The Nature Vs. Nurture In Mary Shelley's Frankenstein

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The nature vs. nurture argument is the scientific, cultural, and philosophical debate concerning whether human behaviors are caused predominantly by nature or nurture. Nature is described in this debate as genetic or innate behaviors, while nurture is often defined as environment and experiences. Although it is the consensus that an individual is a heterogeneous product of both his genetics and environment, one of the two occasionally plays a larger role in shaping the behaviors and actions of the individual, making it the complicated argument it is. Additionally, depending on how innately ‘good or bad’ the behavioral determinant is, it can either lead to their success or demise. Mary Shelly exemplifies the complicated interactions between…show more content…
nurture debate in her novel, Frankenstein. While Victor Frankenstein and the creature he creates have differences in their natural personalities, the nurture they received was wholly opposite. Victor’s nurture is described as very loving, affectionate and supportive. Victor states that his father “had devoted himself to the education of his children” from a young age (Shelley 19). Victor also adds that “no creature could have more tender parents than [his]” (Shelley 19). He describes his father’s careful attitude when stating, “[He] had taken the greatest precautions that [his] mind should be impressed with supernatural horrors,” such as sciences (Shelley 33). If nurture were the predominating factor, it would seem obvious that he would grow to be a loving, careful man. Victor’s nature, however, seems to contradict the nurture he had received. Victor’s nature drove him to desire an esteemed place in society; leading to a greediness for power, like the power that came before him. Victor describes his family as “one of the most distinguished of that republic” and uses words such as “honour” and “integrity” to describe his bloodline (Shelley 18). Powerful words are used to describe Victor’s overwhelming need for power and control. Moreover, Victor has a natural curiosity about sciences; “I had worked…for the sole purpose of infusing life into an inanimate body… I had desired it with ardor that far exceeded moderation,”…show more content…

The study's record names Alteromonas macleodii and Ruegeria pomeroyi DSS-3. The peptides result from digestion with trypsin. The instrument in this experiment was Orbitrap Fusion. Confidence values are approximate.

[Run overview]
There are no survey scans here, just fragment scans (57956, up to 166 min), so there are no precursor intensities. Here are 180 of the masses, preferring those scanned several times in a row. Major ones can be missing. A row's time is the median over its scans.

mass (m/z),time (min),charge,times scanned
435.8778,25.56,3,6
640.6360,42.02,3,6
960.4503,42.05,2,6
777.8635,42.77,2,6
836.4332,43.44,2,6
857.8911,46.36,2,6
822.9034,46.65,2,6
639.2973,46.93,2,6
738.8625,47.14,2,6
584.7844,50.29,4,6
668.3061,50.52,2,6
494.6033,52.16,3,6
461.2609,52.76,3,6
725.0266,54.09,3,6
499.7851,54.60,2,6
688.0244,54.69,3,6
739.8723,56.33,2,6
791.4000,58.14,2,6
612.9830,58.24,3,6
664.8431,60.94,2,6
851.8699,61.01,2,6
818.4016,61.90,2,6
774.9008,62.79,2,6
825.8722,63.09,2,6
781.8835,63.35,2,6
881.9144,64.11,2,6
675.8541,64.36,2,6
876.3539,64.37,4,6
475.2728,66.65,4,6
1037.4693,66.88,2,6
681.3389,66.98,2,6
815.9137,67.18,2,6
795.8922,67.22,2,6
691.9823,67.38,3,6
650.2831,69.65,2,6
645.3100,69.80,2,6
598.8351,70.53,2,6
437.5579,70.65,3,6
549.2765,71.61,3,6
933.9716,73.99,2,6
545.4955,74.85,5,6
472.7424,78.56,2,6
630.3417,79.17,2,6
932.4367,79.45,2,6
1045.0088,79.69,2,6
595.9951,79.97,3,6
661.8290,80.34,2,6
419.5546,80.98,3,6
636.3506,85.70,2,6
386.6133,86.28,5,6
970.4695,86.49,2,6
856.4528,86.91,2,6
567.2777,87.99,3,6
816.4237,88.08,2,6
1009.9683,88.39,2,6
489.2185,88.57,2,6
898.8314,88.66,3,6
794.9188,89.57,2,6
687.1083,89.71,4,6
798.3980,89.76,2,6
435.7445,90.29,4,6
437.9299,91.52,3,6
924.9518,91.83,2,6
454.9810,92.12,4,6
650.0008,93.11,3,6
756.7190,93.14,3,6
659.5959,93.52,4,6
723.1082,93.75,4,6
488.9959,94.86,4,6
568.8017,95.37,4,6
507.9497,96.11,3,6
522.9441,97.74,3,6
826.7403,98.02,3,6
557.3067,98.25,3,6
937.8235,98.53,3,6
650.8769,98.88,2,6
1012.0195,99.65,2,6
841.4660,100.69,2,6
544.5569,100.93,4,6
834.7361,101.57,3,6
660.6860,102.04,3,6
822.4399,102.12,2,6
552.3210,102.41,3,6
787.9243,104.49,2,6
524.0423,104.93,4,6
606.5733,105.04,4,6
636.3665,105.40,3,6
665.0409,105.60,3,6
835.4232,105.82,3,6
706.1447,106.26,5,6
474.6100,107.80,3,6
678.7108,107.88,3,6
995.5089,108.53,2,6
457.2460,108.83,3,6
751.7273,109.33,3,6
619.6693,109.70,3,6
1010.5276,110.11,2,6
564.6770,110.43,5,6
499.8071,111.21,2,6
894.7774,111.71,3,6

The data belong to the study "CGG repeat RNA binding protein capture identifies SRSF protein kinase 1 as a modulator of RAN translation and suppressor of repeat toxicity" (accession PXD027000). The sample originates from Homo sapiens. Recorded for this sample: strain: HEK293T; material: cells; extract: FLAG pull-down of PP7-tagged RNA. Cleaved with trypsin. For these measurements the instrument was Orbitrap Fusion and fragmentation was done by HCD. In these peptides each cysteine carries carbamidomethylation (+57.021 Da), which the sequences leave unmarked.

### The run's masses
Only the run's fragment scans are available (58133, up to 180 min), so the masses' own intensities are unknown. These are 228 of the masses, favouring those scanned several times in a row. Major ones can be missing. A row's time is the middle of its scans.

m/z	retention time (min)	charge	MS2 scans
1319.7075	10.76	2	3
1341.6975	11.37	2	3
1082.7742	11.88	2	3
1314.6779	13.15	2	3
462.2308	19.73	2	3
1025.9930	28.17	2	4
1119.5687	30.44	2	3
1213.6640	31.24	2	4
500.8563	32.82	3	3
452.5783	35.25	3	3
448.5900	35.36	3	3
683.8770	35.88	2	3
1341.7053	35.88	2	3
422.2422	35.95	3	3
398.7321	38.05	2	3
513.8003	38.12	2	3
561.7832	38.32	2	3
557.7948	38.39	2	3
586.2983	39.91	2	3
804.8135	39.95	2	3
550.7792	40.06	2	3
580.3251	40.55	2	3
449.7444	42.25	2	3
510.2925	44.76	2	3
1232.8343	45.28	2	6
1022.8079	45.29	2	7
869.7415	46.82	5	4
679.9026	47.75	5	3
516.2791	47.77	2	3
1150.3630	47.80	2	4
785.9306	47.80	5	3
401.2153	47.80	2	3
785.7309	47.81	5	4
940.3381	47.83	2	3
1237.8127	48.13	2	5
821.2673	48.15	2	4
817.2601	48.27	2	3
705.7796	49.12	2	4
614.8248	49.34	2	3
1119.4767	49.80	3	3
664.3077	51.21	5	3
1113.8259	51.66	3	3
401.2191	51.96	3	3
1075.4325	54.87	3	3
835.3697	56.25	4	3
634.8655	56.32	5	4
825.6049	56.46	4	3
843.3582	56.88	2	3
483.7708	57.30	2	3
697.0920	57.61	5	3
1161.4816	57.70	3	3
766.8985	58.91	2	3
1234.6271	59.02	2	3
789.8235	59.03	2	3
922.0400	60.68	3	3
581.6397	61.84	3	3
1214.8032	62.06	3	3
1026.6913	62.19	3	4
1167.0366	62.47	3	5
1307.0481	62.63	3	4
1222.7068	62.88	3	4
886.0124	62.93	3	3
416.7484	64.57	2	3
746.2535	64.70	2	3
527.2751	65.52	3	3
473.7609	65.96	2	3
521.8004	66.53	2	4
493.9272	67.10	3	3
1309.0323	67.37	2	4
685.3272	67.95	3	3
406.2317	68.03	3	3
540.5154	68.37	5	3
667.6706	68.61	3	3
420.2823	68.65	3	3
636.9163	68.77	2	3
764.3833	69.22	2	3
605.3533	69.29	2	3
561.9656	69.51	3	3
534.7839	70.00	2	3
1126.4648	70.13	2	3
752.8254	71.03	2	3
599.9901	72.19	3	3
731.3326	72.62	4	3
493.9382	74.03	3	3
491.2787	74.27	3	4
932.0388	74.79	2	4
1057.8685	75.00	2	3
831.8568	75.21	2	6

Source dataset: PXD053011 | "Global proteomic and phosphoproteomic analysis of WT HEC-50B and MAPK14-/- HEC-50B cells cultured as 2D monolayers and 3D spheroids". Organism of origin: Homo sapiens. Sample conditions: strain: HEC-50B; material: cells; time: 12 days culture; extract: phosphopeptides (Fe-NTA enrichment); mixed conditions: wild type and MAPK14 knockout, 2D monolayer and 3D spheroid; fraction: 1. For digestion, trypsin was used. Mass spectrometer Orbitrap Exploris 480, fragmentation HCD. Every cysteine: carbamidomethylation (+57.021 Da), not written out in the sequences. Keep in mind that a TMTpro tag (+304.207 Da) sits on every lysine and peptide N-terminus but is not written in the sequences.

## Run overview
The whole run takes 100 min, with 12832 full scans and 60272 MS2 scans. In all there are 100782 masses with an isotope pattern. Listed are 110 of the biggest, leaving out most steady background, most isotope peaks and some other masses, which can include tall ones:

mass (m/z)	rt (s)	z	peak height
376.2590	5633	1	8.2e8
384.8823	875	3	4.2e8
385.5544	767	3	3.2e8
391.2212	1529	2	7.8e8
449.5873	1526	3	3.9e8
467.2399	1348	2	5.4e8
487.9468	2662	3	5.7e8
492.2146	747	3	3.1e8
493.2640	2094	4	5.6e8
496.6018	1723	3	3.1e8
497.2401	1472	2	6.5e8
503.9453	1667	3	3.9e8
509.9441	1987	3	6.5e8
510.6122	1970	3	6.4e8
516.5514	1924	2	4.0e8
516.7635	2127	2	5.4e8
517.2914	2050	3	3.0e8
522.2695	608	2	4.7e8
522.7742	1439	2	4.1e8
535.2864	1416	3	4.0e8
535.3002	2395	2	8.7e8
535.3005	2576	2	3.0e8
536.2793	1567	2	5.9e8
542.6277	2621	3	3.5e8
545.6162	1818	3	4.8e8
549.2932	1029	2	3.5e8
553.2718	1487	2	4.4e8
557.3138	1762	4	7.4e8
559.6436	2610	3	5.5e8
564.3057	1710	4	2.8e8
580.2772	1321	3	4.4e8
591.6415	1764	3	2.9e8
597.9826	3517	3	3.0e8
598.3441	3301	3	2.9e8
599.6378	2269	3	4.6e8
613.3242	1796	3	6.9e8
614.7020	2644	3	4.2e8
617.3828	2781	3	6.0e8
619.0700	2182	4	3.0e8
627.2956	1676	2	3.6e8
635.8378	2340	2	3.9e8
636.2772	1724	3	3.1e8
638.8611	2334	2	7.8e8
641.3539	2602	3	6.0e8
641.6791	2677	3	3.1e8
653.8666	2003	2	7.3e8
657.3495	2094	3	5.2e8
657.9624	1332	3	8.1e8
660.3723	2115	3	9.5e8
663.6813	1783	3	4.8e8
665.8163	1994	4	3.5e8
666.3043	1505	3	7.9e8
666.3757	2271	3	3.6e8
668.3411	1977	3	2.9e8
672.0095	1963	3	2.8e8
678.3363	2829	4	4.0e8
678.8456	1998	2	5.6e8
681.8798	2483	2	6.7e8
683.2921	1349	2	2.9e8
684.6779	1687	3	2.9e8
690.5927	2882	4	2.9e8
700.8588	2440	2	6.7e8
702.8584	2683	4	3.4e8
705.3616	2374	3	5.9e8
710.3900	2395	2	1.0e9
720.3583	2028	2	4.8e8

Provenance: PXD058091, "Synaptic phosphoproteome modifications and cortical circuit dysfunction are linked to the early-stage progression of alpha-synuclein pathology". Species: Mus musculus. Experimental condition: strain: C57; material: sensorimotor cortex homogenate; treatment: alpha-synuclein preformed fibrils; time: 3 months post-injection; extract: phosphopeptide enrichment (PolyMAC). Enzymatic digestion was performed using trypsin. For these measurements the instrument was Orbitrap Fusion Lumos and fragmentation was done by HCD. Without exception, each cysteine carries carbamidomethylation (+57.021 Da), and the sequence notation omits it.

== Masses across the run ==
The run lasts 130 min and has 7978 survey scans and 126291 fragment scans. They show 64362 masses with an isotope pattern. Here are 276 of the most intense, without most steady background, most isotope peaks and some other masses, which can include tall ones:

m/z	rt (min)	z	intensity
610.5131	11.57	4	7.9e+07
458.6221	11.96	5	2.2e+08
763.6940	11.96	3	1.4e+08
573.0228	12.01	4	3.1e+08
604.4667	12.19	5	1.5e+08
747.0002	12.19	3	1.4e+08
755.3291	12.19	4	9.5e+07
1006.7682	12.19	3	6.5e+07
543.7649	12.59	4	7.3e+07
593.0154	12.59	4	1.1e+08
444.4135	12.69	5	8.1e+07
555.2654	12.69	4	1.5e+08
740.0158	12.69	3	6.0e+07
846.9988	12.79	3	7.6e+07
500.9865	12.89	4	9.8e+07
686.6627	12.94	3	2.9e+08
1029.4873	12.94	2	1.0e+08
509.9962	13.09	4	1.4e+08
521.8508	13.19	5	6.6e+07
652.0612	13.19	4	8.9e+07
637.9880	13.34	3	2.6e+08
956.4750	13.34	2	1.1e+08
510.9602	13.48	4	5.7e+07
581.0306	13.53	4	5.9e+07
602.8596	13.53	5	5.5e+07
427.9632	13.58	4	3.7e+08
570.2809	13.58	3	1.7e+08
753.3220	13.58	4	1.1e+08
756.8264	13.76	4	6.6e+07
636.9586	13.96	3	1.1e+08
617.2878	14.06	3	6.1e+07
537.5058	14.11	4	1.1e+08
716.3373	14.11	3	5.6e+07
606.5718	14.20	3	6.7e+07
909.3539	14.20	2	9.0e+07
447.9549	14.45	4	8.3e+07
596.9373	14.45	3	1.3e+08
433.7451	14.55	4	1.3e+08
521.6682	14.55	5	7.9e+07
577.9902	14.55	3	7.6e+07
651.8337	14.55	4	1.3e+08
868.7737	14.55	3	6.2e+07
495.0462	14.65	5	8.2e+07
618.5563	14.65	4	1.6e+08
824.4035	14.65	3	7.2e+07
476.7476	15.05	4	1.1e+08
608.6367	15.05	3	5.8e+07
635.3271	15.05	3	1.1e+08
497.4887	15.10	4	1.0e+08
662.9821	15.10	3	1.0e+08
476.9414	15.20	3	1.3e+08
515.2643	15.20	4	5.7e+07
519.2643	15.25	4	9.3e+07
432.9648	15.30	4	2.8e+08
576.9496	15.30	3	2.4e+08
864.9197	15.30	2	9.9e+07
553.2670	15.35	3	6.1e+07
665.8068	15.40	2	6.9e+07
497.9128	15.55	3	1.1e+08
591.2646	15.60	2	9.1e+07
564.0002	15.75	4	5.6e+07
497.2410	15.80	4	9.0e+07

nurture debate is complicated by a multitude of elements. It is nearly impossible to come to a definitive conclusion when looking at several instances; such as, Victor Frankenstein and Creature in Frankenstein, Equiano in The interesting narrative of Olaudah Equiano, and Babo in Benito Cereno. Each individual is a product of both their nature and nurture; with some being greater influenced by one and it being unclear for others. Understandably, scientists and philosophers are extremely interesting in trying to explain why people are the way they are; scientists sequence whole genomes to find a “bad gene”, psychologists spend decades following individuals to investigate their upbringing and future behaviors and philosophers endlessly try to make sense of the incomprehensible. Frustratingly, with every step forward, we take five steps back from finding the answer to the questions: Is our behaviors driven by our genetic composition or the environment we are surrounded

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